ifort and gfortran are not among the more extreme compilers as to default for stdout; it's often considered preferable when writing to stdout (*) to make each line appear immediately; this consideration was more important before flush became a Fortran standard operation.  As the compiler doesn't know where stdout will be directed, buffering that output can lead to perplexing situations.  The presence of buffered_io in the standard-semantics option is an acknowledgment that buffering is the usual expectation for files other than stdout.  In Fortran, it's reasonable to make line buffering a default for stdout (until you try advance='no') but that may not work for C. 

In the past, where files were often used as temporary data storage, besides invoking buffering, unformatted or stream files would be usual recommendations for improved performance.  Direct access files could be quite slow on some systems unless you found out the optimum record sizes for each operating system.  It was something odd such as 360 36-bit words on the system I used 90% of the time for my first 20 years of full-time employment.


Thanks so much for the detailed response. I guess I should just write some tests with different buffering schemes (different block size, etc.) to try to find good defaults for each system I run on. As Steve pointed out, at some point the buffer size will obviously be constrained by memory considerations.

Thanks again,

One small correction;   Although there are a number of I/O related options that are affected by -standard-semantics, "assume buffered-io" is not one of them.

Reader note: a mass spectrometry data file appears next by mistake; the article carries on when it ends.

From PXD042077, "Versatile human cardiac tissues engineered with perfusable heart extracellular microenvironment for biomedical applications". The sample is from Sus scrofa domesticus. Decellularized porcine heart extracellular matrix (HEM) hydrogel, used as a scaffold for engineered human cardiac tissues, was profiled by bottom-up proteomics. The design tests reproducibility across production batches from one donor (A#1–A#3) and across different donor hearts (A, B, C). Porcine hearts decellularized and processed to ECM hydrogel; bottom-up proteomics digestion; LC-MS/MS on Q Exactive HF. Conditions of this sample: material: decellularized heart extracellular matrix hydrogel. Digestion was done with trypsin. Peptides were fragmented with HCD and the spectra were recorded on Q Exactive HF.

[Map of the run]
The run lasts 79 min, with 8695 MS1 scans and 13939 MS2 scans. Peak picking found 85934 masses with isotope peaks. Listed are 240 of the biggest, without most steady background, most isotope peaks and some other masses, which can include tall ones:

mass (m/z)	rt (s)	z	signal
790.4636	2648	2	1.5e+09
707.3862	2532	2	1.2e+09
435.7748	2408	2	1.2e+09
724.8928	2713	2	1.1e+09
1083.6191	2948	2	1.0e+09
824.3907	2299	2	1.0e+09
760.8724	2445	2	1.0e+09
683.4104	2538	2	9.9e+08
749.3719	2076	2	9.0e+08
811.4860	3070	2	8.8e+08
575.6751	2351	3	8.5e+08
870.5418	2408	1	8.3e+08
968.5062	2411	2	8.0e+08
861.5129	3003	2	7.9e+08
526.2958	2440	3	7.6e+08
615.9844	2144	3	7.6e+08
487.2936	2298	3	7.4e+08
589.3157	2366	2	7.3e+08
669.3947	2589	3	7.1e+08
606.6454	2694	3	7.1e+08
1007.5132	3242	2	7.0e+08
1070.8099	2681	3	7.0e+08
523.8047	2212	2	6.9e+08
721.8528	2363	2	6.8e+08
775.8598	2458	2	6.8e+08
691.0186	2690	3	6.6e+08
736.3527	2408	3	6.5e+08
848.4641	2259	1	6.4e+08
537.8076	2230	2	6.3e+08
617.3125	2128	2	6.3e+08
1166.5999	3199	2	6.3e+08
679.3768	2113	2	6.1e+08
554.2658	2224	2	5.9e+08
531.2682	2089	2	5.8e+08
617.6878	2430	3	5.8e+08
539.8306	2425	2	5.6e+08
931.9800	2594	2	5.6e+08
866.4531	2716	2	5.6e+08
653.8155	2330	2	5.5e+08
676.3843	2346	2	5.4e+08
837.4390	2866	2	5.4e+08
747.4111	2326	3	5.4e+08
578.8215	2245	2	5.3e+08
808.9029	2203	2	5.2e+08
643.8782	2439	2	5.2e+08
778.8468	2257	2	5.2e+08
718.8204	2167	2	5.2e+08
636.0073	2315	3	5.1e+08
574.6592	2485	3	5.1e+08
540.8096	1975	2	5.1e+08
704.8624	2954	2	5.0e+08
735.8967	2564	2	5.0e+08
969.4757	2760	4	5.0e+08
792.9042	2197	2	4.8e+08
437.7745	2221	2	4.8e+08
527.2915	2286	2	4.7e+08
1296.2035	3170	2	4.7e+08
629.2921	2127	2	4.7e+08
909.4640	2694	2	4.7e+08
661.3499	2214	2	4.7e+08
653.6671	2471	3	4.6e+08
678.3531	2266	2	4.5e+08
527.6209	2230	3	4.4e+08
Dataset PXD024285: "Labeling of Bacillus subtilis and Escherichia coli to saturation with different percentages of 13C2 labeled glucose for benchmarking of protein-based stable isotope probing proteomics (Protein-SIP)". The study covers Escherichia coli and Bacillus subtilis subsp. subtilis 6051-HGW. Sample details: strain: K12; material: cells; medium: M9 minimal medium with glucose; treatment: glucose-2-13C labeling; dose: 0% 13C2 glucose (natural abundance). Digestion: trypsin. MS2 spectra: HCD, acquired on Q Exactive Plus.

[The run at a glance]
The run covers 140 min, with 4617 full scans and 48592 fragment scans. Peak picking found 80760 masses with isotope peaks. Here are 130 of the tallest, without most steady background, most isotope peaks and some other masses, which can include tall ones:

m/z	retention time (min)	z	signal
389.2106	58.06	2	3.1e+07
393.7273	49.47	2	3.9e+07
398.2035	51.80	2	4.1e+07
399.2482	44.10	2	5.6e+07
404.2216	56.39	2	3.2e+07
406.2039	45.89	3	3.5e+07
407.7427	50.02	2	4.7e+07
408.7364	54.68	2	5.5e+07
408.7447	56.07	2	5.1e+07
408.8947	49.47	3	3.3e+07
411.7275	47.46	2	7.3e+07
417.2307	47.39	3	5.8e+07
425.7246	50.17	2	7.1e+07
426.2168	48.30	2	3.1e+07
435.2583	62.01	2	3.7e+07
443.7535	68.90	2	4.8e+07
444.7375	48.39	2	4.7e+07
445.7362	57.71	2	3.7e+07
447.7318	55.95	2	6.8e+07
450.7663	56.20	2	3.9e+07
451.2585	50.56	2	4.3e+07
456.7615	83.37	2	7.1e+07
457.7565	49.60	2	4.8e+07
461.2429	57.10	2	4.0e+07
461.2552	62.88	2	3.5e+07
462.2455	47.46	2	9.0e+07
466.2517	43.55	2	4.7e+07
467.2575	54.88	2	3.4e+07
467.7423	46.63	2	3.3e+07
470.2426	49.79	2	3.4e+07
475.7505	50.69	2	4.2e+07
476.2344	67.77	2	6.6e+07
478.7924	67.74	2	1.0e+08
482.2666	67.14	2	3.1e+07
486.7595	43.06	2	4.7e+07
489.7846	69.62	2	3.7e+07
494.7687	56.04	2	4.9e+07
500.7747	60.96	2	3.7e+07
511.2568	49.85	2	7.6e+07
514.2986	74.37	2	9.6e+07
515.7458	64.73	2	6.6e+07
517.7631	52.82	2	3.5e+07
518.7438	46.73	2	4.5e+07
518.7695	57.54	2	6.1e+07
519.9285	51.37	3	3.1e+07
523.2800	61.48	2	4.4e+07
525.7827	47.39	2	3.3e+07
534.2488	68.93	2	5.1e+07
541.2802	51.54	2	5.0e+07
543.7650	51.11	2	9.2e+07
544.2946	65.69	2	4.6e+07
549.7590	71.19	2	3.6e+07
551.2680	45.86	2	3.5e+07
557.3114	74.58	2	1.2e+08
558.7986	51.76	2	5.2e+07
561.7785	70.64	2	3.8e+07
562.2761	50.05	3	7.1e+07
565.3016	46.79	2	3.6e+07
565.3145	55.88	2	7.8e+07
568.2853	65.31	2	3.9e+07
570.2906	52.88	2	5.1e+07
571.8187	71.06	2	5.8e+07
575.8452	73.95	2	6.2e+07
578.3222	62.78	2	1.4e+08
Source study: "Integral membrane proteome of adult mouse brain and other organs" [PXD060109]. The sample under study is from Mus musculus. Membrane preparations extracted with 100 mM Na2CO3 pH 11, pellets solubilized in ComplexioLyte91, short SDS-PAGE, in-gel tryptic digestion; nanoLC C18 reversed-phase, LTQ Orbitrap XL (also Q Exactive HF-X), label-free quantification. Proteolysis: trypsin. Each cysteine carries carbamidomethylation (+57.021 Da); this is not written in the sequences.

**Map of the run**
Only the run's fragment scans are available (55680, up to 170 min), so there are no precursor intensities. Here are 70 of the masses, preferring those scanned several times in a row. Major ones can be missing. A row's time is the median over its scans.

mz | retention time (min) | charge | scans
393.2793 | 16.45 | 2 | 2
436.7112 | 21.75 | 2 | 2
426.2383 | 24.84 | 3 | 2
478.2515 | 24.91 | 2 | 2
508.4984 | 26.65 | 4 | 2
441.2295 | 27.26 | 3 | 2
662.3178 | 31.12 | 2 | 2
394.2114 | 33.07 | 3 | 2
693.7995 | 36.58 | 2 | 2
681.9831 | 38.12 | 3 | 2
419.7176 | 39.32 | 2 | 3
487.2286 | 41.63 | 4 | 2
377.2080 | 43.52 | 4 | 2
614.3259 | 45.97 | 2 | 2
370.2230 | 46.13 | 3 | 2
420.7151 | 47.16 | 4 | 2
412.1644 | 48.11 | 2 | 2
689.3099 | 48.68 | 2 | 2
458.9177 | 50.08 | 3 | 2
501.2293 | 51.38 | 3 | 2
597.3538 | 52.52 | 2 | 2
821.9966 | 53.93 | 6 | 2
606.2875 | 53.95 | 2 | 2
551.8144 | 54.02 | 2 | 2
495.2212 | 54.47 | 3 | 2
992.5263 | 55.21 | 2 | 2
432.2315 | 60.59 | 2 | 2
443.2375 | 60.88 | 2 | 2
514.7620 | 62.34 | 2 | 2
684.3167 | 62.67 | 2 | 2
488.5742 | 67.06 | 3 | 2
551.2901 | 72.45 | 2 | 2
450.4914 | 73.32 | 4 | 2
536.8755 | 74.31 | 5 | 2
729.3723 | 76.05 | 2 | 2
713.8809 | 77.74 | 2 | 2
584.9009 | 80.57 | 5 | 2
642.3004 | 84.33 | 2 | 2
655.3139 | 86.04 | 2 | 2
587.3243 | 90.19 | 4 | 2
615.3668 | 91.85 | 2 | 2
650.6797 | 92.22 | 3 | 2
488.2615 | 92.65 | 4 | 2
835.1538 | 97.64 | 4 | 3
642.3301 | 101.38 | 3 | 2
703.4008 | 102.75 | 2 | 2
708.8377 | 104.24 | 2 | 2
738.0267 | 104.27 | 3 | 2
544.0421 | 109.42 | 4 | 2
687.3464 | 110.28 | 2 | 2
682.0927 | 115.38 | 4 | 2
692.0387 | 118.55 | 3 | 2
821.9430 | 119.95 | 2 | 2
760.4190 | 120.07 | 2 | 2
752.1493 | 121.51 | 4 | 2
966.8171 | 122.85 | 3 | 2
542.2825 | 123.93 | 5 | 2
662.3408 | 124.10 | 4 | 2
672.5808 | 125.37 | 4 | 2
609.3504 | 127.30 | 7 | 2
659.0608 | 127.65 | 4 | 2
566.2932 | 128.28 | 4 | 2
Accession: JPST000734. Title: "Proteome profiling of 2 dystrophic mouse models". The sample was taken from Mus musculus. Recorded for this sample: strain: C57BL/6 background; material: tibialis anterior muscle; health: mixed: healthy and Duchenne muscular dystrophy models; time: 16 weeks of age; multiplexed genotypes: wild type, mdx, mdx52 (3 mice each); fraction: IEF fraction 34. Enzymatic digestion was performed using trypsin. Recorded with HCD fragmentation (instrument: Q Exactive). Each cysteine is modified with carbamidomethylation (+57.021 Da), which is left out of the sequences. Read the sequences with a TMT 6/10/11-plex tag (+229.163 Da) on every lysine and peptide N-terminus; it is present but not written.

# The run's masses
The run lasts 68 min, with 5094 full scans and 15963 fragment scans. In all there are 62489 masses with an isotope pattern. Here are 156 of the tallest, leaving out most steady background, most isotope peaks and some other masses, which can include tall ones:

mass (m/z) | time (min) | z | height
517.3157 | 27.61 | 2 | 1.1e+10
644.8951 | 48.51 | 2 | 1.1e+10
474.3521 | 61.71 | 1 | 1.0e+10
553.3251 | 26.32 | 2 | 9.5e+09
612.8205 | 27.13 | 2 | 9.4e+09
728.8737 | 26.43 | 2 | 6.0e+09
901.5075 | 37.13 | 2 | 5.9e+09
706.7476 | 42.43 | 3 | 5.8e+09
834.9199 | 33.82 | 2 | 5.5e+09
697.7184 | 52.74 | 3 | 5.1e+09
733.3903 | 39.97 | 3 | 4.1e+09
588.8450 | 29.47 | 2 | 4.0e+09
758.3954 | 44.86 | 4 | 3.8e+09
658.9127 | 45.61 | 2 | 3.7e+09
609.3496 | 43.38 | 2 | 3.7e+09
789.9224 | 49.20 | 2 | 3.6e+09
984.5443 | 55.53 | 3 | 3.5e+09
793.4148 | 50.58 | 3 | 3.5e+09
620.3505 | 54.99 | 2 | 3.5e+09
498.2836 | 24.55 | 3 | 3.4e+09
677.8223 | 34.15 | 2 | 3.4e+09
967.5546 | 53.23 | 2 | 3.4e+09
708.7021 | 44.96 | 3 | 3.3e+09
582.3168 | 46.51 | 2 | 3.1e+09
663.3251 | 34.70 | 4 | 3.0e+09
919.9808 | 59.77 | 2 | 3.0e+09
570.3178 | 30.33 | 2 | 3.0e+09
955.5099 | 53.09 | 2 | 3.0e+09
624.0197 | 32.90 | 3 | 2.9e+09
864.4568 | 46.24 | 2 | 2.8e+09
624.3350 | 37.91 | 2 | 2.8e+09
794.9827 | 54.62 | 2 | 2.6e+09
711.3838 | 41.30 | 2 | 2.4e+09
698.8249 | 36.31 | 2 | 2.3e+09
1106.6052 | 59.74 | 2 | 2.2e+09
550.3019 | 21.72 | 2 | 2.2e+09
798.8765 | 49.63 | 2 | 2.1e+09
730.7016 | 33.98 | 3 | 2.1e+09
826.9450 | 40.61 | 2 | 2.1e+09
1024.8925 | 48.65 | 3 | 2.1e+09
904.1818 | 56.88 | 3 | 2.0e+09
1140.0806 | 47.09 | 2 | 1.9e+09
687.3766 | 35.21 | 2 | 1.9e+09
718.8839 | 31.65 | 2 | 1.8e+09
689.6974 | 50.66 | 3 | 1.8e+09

This is cut from the ifort -help output:

          sets assume keywords to conform to the semantics of the
          Fortran standard.  May result in performance loss.
          assume keywords set by -standard-semantics:
            byterecl, fpe_summary, minus0, noold_maxminloc,
            noold_unit_star, noold_xor, protect_parens, realloc_lhs,
            std_intent_in, std_mod_proc_name, std_minus0_rounding,
          also sets -fpscomp logicals


I see that the current compilers show that as the standard-semantics list with no effect on buffering.

A relevant change made in the latest compiler is the additional option assume buffered_stdout, as buffered_io doesn't apply to unit (*).  Maybe the standard-semantics list differs among compiler versions.

Since you've quoted the bit about "May result in performance loss," as far as I know that refers to old_maxminloc being required for vectorization of maxloc and minloc (no definition of result for zero length vector).  I don't know of any other such performance concerns with standard-semantics, nor why maxminloc should have this problem.

Actually, the switch that has the biggest impact on performance is "assume realloc_lhs".

That requires code to look at the left-hand-side of an assignment, perform any automatic allocation (or reallocation, which might also involve finalization routines being called and/or recursive deallocations) before the assignment is even started.


Regarding maxloc and minloc, the difference is the requirements of the standard should any of the values be a NaN. The default code, in the presence of a NaN, might return the location of a NaN. With the option, extra code is generated to protect against this.

Retired 12/31/2016